18 April 1949, Ireland took the step into a new era: ending the “Irish Free State” as a Dominion within the British Commonwealth (the semi-independence compromise which had ended the Anglo-Irish War 1919-1921 (aka War of Independence / Tan War). Dublin’s new international status went far to vindicate Michael Collins’ position on the controversial 1921 Treaty.
In 1922, just as Ireland rightly revelled in its astounding military and political victory over British occupation, Eamonn DeValera had led the shattering of Ireland’s fledgling independent legislature. He had called on his faction within the Dail to follow him in leaving the new Dublin establishment en masse.
Their issue? They declared that it was traitrous for Irish nationalists to accept the Anglo-Irish Treaty of 1921, as a stepping stone toward complete self-determination.
That disastrous split earned DeValera the notorious tag “architect of the Civil War”: that horrific debacle which transformed Ireland’s brilliant triumph into tragedy, slaughtering many of the War of Independence’ greatest leaders and activists. It profoundly undermined the young nation’s unity, integrity, and social justice; leaving “Ireland broken for generations.”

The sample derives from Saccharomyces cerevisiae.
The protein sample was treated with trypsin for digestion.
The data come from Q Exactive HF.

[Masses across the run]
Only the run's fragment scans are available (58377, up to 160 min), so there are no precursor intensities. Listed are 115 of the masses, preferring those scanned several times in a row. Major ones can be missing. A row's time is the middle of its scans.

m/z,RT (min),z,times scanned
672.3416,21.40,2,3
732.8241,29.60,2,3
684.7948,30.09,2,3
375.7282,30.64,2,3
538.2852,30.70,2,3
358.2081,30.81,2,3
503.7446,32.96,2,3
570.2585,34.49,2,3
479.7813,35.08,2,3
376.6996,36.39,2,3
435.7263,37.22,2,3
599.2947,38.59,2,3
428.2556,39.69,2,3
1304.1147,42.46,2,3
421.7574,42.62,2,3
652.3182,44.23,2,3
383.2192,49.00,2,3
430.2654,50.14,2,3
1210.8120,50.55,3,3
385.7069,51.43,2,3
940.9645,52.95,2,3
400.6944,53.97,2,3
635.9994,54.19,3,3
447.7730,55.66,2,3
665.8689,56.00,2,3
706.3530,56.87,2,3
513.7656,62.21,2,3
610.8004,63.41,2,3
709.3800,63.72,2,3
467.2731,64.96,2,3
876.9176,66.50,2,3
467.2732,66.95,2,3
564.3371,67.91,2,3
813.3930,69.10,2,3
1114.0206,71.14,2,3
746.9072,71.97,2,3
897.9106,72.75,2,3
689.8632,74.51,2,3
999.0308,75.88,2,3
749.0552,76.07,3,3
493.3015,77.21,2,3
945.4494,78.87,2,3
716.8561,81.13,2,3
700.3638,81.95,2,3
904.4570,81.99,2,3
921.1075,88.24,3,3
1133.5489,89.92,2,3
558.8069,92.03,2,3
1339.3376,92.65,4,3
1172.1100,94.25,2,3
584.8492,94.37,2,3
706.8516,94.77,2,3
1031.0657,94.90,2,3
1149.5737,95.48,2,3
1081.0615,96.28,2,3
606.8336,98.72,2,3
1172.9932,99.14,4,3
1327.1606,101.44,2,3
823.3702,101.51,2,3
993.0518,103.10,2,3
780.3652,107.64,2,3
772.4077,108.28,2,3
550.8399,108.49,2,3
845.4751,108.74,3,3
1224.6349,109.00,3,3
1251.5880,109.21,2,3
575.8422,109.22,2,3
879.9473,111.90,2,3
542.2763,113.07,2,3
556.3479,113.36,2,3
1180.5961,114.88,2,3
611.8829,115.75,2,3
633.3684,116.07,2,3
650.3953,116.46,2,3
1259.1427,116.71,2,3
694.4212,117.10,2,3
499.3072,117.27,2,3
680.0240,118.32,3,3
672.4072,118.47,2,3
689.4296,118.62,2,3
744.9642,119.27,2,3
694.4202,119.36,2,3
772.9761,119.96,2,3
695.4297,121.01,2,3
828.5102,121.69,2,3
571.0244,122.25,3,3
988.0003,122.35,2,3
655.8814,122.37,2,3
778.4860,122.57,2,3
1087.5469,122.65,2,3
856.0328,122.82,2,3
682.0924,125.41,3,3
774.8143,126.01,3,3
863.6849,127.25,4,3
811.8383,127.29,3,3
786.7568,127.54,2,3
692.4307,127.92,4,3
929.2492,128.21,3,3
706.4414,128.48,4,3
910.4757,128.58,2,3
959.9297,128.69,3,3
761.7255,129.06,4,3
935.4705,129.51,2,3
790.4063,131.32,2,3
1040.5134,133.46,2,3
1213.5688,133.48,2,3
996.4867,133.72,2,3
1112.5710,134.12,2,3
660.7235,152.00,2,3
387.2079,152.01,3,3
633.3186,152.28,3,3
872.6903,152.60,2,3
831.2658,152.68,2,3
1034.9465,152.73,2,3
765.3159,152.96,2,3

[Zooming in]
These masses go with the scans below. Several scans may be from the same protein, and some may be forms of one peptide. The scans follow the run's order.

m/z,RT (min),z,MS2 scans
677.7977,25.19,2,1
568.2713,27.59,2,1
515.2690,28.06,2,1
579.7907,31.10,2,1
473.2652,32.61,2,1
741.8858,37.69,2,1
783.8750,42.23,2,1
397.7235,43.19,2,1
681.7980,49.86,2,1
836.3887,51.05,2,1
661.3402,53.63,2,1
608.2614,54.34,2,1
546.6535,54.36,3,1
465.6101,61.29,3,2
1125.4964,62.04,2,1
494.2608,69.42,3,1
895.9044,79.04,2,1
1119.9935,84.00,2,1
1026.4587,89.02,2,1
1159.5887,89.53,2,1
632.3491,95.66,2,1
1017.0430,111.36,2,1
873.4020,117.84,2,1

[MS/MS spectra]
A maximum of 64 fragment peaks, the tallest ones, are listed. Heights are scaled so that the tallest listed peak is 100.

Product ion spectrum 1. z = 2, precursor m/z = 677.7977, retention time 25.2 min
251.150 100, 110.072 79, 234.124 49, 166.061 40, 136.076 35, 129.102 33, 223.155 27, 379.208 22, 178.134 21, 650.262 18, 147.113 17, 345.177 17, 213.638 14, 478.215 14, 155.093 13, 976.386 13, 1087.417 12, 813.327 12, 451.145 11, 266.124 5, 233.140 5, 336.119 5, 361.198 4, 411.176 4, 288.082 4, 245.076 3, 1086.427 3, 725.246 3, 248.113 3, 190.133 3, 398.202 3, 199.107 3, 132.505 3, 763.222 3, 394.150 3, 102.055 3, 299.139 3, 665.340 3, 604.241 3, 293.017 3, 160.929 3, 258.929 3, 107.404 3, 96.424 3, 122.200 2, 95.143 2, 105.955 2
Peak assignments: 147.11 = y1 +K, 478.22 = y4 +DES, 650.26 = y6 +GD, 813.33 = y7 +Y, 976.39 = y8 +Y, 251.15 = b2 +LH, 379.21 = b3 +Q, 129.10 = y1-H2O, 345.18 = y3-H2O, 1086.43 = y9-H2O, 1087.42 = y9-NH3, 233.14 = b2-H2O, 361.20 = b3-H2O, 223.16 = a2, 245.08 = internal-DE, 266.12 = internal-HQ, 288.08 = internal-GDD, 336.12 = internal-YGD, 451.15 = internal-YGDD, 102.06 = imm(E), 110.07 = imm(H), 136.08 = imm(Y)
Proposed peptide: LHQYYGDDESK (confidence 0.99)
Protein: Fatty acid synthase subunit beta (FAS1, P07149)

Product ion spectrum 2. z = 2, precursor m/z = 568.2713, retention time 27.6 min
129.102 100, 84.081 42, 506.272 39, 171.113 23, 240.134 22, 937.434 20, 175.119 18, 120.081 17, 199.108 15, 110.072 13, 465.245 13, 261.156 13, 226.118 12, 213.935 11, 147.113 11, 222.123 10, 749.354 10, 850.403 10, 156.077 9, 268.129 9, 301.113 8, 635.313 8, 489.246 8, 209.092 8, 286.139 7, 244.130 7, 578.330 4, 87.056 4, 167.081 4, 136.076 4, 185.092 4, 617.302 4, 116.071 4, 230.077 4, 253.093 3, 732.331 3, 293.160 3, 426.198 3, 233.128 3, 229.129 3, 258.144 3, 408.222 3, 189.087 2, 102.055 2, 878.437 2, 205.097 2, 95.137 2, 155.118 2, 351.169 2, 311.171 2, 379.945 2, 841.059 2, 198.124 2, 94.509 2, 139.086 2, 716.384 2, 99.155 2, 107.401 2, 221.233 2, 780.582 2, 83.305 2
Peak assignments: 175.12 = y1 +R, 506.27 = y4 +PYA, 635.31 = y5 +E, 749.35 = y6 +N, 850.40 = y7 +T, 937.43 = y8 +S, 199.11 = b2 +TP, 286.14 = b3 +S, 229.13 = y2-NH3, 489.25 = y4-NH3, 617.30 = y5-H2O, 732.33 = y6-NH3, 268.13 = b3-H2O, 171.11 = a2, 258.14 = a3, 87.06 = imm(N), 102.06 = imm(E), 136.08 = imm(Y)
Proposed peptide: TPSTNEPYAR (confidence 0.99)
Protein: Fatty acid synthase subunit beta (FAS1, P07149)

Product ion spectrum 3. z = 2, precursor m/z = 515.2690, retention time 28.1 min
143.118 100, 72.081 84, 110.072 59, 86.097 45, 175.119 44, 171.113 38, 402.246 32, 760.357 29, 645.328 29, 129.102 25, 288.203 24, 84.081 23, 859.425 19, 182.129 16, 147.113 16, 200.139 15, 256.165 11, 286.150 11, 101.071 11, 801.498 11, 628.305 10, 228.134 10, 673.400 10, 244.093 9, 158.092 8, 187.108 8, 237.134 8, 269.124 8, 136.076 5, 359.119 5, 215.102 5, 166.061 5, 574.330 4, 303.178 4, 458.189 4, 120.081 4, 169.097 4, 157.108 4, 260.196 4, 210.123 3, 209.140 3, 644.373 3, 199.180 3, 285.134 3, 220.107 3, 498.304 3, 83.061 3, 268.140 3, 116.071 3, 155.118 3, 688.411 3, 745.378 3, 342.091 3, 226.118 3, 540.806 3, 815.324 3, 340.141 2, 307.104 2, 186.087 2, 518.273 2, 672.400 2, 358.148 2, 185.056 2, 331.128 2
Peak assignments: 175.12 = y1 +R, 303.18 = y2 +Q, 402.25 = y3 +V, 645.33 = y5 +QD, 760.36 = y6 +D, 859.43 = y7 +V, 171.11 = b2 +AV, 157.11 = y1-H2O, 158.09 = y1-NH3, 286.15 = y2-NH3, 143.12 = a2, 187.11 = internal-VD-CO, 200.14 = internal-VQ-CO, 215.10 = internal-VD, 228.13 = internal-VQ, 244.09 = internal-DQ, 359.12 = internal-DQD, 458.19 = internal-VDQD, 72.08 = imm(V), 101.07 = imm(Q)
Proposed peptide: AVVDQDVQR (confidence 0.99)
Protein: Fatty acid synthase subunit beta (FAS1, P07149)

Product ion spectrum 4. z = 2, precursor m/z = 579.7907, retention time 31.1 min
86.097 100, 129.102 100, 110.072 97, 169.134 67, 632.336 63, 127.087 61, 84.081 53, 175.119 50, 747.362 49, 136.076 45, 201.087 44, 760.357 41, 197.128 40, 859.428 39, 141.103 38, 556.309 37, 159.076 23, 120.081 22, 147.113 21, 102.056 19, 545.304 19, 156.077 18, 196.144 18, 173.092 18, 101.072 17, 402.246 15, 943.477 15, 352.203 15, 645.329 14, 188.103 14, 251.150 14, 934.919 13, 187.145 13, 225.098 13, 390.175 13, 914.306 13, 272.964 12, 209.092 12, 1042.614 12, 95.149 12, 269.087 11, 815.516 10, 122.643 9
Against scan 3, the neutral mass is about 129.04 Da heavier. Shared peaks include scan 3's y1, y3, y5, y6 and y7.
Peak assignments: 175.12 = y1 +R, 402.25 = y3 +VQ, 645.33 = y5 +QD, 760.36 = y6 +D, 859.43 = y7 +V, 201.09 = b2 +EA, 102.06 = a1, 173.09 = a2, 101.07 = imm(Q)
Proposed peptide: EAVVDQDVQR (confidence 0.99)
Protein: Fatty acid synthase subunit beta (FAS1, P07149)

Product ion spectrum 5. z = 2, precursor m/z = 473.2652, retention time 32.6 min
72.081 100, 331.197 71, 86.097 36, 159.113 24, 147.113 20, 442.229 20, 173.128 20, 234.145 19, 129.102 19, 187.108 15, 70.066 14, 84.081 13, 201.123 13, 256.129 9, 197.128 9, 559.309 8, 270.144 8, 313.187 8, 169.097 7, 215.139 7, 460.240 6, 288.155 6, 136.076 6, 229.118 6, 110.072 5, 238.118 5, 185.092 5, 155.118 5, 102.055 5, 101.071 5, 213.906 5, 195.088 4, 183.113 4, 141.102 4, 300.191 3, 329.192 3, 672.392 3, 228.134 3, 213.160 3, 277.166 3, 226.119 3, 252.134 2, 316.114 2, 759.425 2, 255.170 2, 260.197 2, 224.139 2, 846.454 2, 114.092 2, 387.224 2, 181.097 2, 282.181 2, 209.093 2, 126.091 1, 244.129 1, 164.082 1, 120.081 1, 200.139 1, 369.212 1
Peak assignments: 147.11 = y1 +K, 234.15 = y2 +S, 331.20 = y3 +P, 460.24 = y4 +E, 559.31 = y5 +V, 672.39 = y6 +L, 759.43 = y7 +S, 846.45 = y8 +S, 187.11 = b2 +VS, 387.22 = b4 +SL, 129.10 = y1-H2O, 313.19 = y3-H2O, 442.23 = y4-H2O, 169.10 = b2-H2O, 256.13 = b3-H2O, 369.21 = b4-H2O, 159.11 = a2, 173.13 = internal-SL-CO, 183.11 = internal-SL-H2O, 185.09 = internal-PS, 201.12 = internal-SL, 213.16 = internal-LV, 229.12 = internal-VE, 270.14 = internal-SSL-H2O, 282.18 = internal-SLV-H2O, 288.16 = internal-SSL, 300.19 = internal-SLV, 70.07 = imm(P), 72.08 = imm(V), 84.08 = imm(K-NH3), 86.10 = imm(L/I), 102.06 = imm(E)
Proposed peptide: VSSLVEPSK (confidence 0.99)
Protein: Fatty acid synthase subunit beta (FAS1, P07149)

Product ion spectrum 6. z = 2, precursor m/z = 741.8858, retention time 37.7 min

Yet 1949 at last saw the formal, complete withdrawal from the British Empire of Irish soil (excepting the six counties of Northern Ireland.) Interestingly enough, no single political party of the time can claim credit. It was Dublin’s very first Inter-Party Government, headed by John A. Costello, which acheived that bold stroke on the pages of history.
This largely proved the validity of Michael Collins’ arguments, that the 1921 Treaty be used as a stepping stone in the on-going struggle for complete national independence.
Meanwhile that firebrand of freedom, Mr DeValera, although having dominated the Dublin establishment for the preceding 16 years (1932-1948,) had not brought Ireland one millimeter closer either to breaking ties with England; nor to ending the partition of Northern Ireland; (another of the key points over which he had incited the Civil War.)
Soon after the 1949 declaration, DeValera discreetly retreated from Irish soil; to embark on a worldwide tour lecturing about partition. (Perhaps not unlike his previous retreat from Ireland for the duration of the War of Independence; also for an extended speaking tour overseas.)
And how is it that in 1922, Mr DeValera had just happened to be at the very same obscure, back-country crossroads, within hours of Michael Collins’ being shot down there?
by S M Sigerson
Paperback or Kindle edition here:
All other e-reader formats:
Or ask at your local book shop